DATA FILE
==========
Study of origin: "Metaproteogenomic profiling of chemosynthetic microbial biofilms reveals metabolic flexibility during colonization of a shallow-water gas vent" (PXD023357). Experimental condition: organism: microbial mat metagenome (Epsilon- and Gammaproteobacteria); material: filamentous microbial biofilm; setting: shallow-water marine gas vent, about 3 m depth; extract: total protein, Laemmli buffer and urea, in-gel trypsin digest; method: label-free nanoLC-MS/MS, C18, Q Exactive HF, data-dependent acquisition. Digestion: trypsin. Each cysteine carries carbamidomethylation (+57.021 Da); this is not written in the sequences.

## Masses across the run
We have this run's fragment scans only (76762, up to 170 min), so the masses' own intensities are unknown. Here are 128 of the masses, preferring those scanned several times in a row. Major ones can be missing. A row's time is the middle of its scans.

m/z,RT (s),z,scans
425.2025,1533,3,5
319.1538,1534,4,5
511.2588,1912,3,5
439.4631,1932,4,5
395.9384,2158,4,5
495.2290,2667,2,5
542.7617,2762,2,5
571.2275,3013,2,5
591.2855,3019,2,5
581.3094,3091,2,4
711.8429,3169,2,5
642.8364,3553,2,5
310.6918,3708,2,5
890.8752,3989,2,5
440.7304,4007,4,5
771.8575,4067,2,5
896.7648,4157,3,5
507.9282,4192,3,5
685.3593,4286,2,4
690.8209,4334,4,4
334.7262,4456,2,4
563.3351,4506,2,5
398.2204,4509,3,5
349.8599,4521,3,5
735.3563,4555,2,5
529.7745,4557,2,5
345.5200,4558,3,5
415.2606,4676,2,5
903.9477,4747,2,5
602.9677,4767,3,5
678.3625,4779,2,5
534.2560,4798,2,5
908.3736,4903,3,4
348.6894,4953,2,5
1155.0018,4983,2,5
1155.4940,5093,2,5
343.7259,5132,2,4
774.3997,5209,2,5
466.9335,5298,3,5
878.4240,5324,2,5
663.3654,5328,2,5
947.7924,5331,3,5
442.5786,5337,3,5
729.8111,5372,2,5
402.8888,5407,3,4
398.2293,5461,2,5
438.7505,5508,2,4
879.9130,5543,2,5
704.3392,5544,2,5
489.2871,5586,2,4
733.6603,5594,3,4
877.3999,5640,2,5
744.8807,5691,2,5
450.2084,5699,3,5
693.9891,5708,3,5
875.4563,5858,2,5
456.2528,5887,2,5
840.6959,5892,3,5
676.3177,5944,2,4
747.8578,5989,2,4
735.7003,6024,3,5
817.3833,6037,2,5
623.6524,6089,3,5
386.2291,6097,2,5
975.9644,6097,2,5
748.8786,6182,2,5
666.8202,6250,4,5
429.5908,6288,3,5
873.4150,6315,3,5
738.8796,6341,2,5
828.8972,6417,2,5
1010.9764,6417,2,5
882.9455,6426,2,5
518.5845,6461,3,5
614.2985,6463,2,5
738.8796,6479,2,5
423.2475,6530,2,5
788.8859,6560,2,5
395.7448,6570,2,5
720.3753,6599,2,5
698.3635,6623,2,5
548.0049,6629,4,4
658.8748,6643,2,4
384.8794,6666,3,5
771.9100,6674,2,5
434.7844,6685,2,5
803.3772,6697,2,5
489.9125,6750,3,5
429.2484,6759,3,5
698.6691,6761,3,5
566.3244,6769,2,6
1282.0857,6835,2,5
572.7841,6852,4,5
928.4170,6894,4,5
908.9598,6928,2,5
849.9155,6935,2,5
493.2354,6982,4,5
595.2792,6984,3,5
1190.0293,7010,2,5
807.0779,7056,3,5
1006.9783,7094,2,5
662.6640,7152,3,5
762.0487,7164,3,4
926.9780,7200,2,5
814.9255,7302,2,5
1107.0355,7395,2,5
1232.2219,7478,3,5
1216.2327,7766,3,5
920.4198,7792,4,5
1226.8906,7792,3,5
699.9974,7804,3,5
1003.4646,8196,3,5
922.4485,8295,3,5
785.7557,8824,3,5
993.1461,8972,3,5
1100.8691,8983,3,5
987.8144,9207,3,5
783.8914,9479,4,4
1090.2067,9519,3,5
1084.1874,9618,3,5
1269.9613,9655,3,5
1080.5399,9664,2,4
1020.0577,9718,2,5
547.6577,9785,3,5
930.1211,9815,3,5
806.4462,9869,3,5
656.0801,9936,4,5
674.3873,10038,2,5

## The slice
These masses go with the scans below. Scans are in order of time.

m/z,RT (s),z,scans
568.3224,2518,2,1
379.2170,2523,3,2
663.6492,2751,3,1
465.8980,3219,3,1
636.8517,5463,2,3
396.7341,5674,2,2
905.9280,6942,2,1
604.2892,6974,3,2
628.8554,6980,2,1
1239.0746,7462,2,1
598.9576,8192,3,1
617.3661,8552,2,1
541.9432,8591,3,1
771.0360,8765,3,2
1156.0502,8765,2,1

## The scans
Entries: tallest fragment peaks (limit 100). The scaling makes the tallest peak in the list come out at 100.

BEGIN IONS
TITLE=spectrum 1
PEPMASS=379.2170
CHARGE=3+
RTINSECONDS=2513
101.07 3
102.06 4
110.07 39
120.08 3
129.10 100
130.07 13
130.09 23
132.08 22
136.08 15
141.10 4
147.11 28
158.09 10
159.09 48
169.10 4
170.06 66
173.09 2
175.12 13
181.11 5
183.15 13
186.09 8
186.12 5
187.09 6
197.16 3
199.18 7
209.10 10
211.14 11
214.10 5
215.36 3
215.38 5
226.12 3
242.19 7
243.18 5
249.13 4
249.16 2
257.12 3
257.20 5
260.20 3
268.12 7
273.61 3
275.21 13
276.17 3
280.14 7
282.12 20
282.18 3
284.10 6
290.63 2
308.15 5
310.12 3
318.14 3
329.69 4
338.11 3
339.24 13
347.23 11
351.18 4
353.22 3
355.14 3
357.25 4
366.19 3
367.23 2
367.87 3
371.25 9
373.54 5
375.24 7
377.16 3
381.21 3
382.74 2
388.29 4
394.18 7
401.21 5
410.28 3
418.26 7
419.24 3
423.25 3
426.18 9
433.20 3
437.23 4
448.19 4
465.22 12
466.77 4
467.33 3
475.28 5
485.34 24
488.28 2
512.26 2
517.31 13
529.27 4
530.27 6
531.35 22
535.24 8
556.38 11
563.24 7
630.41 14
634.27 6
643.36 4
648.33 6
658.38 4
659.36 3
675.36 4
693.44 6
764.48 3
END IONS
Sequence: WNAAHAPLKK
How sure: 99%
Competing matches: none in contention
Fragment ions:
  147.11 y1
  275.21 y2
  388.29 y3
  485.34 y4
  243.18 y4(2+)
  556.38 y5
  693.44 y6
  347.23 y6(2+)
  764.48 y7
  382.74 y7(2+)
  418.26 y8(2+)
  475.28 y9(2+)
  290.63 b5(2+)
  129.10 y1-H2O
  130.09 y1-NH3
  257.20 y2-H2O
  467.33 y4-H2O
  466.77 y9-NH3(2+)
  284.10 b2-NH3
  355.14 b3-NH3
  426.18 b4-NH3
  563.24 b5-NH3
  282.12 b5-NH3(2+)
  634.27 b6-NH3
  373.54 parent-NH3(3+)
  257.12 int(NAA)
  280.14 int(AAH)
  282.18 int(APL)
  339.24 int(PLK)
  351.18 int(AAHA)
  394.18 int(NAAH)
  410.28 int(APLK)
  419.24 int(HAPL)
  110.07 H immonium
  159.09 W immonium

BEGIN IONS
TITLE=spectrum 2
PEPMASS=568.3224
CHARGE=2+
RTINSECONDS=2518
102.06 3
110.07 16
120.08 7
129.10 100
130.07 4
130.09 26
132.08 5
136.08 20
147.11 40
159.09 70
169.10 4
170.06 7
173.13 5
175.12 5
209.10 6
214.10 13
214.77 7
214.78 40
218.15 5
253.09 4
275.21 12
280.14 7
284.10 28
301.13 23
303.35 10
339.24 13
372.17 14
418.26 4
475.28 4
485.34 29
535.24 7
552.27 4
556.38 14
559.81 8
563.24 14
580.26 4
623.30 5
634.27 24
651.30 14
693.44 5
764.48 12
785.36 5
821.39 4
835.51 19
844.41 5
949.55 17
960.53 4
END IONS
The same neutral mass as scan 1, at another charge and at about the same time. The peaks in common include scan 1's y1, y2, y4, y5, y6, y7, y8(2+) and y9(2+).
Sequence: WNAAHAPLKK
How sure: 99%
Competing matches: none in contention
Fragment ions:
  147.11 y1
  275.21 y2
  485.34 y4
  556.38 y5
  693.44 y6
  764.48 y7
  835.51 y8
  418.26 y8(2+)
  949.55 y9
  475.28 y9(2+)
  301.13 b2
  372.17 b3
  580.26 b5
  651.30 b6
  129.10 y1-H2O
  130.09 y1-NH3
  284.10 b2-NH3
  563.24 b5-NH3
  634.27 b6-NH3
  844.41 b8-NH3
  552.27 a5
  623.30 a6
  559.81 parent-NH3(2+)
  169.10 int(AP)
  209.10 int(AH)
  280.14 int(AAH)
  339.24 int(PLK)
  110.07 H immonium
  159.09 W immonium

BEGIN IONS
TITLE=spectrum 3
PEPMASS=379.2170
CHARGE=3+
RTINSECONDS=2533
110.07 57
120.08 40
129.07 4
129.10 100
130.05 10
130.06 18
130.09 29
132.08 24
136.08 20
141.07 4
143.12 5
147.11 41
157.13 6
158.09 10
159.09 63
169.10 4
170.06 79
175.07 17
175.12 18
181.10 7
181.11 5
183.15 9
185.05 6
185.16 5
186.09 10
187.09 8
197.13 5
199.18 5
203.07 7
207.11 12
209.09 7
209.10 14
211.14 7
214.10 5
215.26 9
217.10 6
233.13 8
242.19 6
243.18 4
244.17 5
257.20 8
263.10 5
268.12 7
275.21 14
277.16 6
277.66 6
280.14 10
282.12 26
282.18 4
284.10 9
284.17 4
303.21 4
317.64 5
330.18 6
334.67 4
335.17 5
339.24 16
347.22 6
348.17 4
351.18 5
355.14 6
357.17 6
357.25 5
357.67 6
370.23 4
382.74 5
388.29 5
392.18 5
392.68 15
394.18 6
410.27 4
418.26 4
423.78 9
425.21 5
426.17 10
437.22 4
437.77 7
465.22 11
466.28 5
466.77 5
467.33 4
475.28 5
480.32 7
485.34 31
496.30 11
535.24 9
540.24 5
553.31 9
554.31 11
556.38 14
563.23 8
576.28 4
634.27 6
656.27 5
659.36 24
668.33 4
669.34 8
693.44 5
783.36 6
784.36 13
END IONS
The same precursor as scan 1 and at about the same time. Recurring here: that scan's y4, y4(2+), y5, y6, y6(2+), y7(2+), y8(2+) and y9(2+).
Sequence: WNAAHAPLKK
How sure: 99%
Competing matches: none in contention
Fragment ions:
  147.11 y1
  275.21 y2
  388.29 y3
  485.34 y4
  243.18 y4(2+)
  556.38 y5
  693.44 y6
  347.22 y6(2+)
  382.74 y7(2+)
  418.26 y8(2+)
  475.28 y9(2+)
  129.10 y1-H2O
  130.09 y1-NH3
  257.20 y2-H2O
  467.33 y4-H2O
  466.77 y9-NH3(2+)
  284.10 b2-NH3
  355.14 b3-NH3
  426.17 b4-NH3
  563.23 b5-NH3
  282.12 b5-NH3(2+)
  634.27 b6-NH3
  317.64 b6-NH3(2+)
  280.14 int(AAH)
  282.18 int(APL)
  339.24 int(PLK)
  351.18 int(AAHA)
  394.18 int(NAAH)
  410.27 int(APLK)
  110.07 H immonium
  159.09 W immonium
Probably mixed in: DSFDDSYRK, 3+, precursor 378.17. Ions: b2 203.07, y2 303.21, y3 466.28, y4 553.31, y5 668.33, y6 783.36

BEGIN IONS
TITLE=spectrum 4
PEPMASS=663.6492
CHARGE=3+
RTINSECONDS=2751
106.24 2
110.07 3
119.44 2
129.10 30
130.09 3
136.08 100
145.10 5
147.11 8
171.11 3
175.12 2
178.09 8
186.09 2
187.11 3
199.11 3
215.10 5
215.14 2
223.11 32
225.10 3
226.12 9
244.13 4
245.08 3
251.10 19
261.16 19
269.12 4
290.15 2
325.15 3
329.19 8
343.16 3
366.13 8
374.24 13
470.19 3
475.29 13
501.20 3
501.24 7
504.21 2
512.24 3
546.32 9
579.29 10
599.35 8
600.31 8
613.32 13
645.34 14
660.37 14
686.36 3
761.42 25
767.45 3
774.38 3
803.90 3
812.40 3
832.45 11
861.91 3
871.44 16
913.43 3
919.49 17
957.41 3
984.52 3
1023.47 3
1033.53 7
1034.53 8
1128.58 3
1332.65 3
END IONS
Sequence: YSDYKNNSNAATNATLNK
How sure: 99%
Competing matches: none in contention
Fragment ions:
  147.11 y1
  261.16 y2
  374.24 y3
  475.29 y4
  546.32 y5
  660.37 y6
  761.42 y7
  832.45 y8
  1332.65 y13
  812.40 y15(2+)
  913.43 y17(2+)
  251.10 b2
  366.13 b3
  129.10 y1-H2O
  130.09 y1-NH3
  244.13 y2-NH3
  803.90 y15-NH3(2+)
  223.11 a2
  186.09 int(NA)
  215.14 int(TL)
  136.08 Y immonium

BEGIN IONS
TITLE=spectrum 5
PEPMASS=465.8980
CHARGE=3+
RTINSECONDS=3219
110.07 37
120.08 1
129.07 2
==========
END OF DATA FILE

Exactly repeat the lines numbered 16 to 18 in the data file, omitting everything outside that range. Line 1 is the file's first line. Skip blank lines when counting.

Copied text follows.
642.8364,3553,2,5
310.6918,3708,2,5
890.8752,3989,2,5